The river of Sand
The Warrego River is an ephemeral river that originates on the western side of the Carnarvon Range in outback QLD, part of the Great Dividing Range. It flows down to its confluence with the Darling River between Bourke and Louth. The area surrounding the river is sparsely populated, with most residents living in Charleville, Cunnamulla, and Augathella, making the Warrego River one of the most remote rivers in the Murray-Darling Basin. The predominant industry in the basin is cattle and sheep farming.
One of the longest tributaries flowing into the headwaters is Dooloogarah Creek. Of its tributaries, Sunday Creek appears to be the longest. Sunday Creek or one of its own tributaries leads past Junction Hill (1,125 m) to the slopes of Mount Sugarloaf (1,145 m), which is the highest and most prominent mountain in the Carnarvon Range. Channin Creek is likely the second-longest tributary, flowing from the Buckland Tablelands past Mt Lambert (1,005 m) and Mt Ka Ka Mundi (825 m).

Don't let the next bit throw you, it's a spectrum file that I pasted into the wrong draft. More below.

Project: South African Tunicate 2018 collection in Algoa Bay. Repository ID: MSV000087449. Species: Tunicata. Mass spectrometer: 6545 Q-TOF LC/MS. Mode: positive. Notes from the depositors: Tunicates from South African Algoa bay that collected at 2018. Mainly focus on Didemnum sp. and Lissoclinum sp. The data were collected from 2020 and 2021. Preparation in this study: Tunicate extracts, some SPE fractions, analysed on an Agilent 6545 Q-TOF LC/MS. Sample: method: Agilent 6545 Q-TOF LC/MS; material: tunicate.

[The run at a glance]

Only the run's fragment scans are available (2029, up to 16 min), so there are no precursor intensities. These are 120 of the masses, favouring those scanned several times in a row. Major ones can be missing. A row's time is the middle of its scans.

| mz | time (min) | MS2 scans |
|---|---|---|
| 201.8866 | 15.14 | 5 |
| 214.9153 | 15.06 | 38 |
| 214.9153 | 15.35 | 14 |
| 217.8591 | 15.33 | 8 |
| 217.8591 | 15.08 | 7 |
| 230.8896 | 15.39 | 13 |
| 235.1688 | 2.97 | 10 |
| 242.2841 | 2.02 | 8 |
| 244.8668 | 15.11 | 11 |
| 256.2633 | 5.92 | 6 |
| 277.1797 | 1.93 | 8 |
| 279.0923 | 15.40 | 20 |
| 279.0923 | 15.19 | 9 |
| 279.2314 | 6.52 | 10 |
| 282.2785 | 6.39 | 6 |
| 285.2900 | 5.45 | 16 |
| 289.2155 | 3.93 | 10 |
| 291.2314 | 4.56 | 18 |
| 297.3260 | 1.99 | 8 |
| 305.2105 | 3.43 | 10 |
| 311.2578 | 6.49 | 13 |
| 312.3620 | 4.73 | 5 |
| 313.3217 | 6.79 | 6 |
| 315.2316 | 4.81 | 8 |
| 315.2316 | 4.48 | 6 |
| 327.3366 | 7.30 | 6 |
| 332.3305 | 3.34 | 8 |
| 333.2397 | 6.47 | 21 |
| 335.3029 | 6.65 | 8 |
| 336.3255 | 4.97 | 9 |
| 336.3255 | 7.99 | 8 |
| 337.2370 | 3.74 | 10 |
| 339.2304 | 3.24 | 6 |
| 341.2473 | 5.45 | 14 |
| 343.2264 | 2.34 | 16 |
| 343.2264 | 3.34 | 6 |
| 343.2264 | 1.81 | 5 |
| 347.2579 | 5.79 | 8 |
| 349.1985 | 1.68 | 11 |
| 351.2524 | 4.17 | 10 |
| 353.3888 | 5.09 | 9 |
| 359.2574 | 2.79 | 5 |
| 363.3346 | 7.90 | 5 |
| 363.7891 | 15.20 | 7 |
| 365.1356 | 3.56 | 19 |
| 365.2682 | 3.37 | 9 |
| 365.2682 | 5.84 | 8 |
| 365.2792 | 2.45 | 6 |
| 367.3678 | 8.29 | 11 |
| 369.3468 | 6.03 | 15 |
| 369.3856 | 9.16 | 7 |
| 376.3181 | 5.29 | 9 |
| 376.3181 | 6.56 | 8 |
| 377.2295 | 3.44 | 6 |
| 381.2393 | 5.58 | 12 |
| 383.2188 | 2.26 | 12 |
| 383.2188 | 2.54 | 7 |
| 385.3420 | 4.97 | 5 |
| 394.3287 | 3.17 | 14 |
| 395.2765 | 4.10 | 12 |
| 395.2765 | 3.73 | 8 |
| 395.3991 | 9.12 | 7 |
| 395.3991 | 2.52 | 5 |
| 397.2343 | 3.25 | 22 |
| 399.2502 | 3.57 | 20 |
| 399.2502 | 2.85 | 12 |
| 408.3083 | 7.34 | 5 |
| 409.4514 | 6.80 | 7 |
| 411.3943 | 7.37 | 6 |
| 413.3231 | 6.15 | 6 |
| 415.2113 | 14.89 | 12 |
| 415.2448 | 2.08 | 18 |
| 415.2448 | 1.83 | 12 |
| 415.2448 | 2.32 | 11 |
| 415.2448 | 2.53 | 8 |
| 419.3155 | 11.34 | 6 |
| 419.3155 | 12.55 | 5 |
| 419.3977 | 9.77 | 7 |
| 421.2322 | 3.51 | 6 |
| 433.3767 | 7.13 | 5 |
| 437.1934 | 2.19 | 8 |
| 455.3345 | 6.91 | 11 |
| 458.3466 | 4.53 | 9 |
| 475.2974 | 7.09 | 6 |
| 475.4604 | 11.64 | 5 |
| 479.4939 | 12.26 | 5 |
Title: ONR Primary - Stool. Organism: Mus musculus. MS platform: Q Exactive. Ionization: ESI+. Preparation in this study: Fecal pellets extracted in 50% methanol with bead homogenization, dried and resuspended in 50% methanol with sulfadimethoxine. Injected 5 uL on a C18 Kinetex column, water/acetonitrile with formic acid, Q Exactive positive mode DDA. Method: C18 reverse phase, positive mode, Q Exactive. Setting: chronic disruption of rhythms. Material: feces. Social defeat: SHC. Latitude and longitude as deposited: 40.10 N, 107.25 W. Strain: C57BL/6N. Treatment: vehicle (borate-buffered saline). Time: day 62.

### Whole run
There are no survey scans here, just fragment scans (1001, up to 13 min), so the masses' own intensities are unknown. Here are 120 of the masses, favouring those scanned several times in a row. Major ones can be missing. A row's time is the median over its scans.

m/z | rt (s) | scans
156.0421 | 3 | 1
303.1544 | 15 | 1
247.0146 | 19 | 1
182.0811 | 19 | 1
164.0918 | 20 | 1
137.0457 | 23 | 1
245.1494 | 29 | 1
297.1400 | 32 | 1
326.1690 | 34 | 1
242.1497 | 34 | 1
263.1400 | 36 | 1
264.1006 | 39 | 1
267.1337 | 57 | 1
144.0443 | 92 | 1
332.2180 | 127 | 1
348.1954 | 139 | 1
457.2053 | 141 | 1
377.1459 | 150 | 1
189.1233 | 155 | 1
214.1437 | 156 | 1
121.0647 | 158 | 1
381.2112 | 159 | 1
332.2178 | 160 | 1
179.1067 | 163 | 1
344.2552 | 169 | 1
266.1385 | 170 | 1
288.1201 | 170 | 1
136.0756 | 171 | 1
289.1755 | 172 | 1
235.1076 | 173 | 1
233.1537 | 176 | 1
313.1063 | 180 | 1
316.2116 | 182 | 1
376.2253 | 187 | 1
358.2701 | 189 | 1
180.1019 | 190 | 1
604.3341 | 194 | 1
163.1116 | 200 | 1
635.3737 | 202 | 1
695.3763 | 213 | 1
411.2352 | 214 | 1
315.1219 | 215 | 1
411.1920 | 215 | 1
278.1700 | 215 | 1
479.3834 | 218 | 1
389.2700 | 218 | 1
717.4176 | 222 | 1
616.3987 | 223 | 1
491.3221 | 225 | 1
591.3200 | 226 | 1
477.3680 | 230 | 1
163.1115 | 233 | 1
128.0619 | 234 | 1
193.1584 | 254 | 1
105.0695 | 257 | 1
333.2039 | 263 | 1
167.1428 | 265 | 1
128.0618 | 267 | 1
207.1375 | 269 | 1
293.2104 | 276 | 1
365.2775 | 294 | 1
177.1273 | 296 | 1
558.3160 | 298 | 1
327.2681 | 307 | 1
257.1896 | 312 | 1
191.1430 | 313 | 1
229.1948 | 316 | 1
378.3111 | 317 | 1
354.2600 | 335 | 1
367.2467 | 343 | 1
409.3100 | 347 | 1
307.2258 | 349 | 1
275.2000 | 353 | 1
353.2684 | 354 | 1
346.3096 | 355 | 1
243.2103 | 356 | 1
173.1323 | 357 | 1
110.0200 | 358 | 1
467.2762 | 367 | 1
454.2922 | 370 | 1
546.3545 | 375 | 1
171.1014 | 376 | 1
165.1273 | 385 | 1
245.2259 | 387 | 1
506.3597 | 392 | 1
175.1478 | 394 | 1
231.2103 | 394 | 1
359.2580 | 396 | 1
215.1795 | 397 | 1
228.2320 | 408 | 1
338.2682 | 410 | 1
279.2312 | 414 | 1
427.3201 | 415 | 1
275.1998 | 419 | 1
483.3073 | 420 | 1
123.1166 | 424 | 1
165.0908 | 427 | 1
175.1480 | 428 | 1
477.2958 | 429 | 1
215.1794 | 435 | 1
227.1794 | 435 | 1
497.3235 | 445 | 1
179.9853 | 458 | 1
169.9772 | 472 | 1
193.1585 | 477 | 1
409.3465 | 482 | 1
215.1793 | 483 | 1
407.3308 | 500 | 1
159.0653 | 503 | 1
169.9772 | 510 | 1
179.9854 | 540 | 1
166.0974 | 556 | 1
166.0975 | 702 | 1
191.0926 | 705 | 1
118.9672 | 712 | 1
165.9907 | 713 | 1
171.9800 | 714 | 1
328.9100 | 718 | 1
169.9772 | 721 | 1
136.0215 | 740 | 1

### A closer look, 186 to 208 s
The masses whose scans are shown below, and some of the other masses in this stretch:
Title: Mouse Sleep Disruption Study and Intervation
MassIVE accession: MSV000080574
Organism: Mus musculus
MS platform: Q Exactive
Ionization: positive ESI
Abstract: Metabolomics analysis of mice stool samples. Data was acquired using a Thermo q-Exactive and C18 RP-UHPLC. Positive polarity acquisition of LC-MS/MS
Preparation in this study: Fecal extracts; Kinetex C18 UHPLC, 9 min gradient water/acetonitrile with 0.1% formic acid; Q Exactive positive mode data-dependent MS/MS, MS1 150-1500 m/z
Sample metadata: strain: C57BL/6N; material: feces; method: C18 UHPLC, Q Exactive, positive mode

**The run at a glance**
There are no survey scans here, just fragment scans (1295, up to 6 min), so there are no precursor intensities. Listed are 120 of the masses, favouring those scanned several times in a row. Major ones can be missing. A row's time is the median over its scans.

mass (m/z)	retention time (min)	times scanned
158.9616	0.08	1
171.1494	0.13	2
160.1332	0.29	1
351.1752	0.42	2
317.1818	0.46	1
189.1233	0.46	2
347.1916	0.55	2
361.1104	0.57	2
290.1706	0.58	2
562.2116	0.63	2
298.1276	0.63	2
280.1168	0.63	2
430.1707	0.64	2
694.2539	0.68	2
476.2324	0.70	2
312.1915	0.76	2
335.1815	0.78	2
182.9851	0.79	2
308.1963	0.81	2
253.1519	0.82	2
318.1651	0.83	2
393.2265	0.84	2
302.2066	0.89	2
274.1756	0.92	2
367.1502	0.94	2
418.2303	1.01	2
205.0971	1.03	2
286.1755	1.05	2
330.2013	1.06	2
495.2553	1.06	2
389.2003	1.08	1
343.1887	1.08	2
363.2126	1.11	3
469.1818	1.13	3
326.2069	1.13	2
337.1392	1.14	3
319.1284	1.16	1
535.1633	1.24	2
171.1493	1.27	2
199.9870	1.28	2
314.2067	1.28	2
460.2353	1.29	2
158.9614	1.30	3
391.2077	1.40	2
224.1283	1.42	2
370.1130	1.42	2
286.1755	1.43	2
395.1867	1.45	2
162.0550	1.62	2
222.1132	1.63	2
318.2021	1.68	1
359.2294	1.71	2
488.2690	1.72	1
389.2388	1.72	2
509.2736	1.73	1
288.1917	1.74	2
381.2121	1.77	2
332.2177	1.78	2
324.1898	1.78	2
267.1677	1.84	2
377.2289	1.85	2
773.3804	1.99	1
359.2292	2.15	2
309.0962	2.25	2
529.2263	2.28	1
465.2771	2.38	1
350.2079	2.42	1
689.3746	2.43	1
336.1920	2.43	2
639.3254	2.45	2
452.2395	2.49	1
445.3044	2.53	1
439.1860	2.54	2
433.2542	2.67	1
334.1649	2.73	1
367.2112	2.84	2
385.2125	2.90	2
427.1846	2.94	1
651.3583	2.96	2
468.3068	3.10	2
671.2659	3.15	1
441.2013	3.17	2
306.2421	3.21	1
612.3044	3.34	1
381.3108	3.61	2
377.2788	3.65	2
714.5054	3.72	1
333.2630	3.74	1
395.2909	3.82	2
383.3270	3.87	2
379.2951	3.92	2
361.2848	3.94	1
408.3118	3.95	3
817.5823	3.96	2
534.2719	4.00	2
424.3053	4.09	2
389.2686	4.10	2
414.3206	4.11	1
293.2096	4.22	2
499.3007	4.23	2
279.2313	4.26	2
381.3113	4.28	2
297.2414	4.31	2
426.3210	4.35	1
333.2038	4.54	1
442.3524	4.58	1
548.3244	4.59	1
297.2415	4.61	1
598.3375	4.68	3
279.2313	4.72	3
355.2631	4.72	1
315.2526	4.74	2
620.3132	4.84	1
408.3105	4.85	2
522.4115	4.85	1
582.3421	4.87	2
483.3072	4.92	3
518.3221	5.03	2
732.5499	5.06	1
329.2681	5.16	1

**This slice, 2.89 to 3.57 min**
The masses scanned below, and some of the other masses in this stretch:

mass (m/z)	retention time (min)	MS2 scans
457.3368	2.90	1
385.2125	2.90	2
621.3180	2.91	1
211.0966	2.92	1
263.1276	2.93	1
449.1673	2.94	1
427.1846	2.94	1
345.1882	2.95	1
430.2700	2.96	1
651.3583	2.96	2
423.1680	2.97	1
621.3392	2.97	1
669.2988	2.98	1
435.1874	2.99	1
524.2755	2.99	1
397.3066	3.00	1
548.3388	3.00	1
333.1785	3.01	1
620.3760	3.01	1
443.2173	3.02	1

Important tributaries in the upper basin include the Nive River, which meets the Warrego River approximately 35 km downstream of Augathella, as well as the Langlo and Ward Rivers, which join the Warrego River approximately 25 km downstream of Charleville. Downstream, the river becomes a complex system of dams, waterholes, and distributaries. Water may leave the basin via Cuttaburra Creek, which feeds into the lower reaches of the Paroo River on the western side, along with Noorama and Widgeegoara creeks that feed into the Culgoa River on the eastern side.
The Warrego River typically only flows during La Niña wet seasons and cyclone-driven weather events. Over the years, there have been only a small number of flows over 1,000 ML/day that have made it all the way down to Fords Bridge. On average, such flows occur less than once every two years, and each typically lasts only a few weeks.
Guides, Resources and References
If you are not supported, you will need to take provisions for long distances where there are no supply points.
A sea kayak or canoe is likely the best option for the long leg down from Cunnamulla down to the Darling River. There are possible rapids and frequent snags if low.
Refer to the Murray River Gear Section for a discussion about kayaking and camping gear.
Information to ensure an enjoyable and successful trip.
The main hazard is the remoteness of the river, along with a number of weirs and snags from submerged trees. Refer to the Darling River Risk Assessment page that covers the majority of the main risks one will face.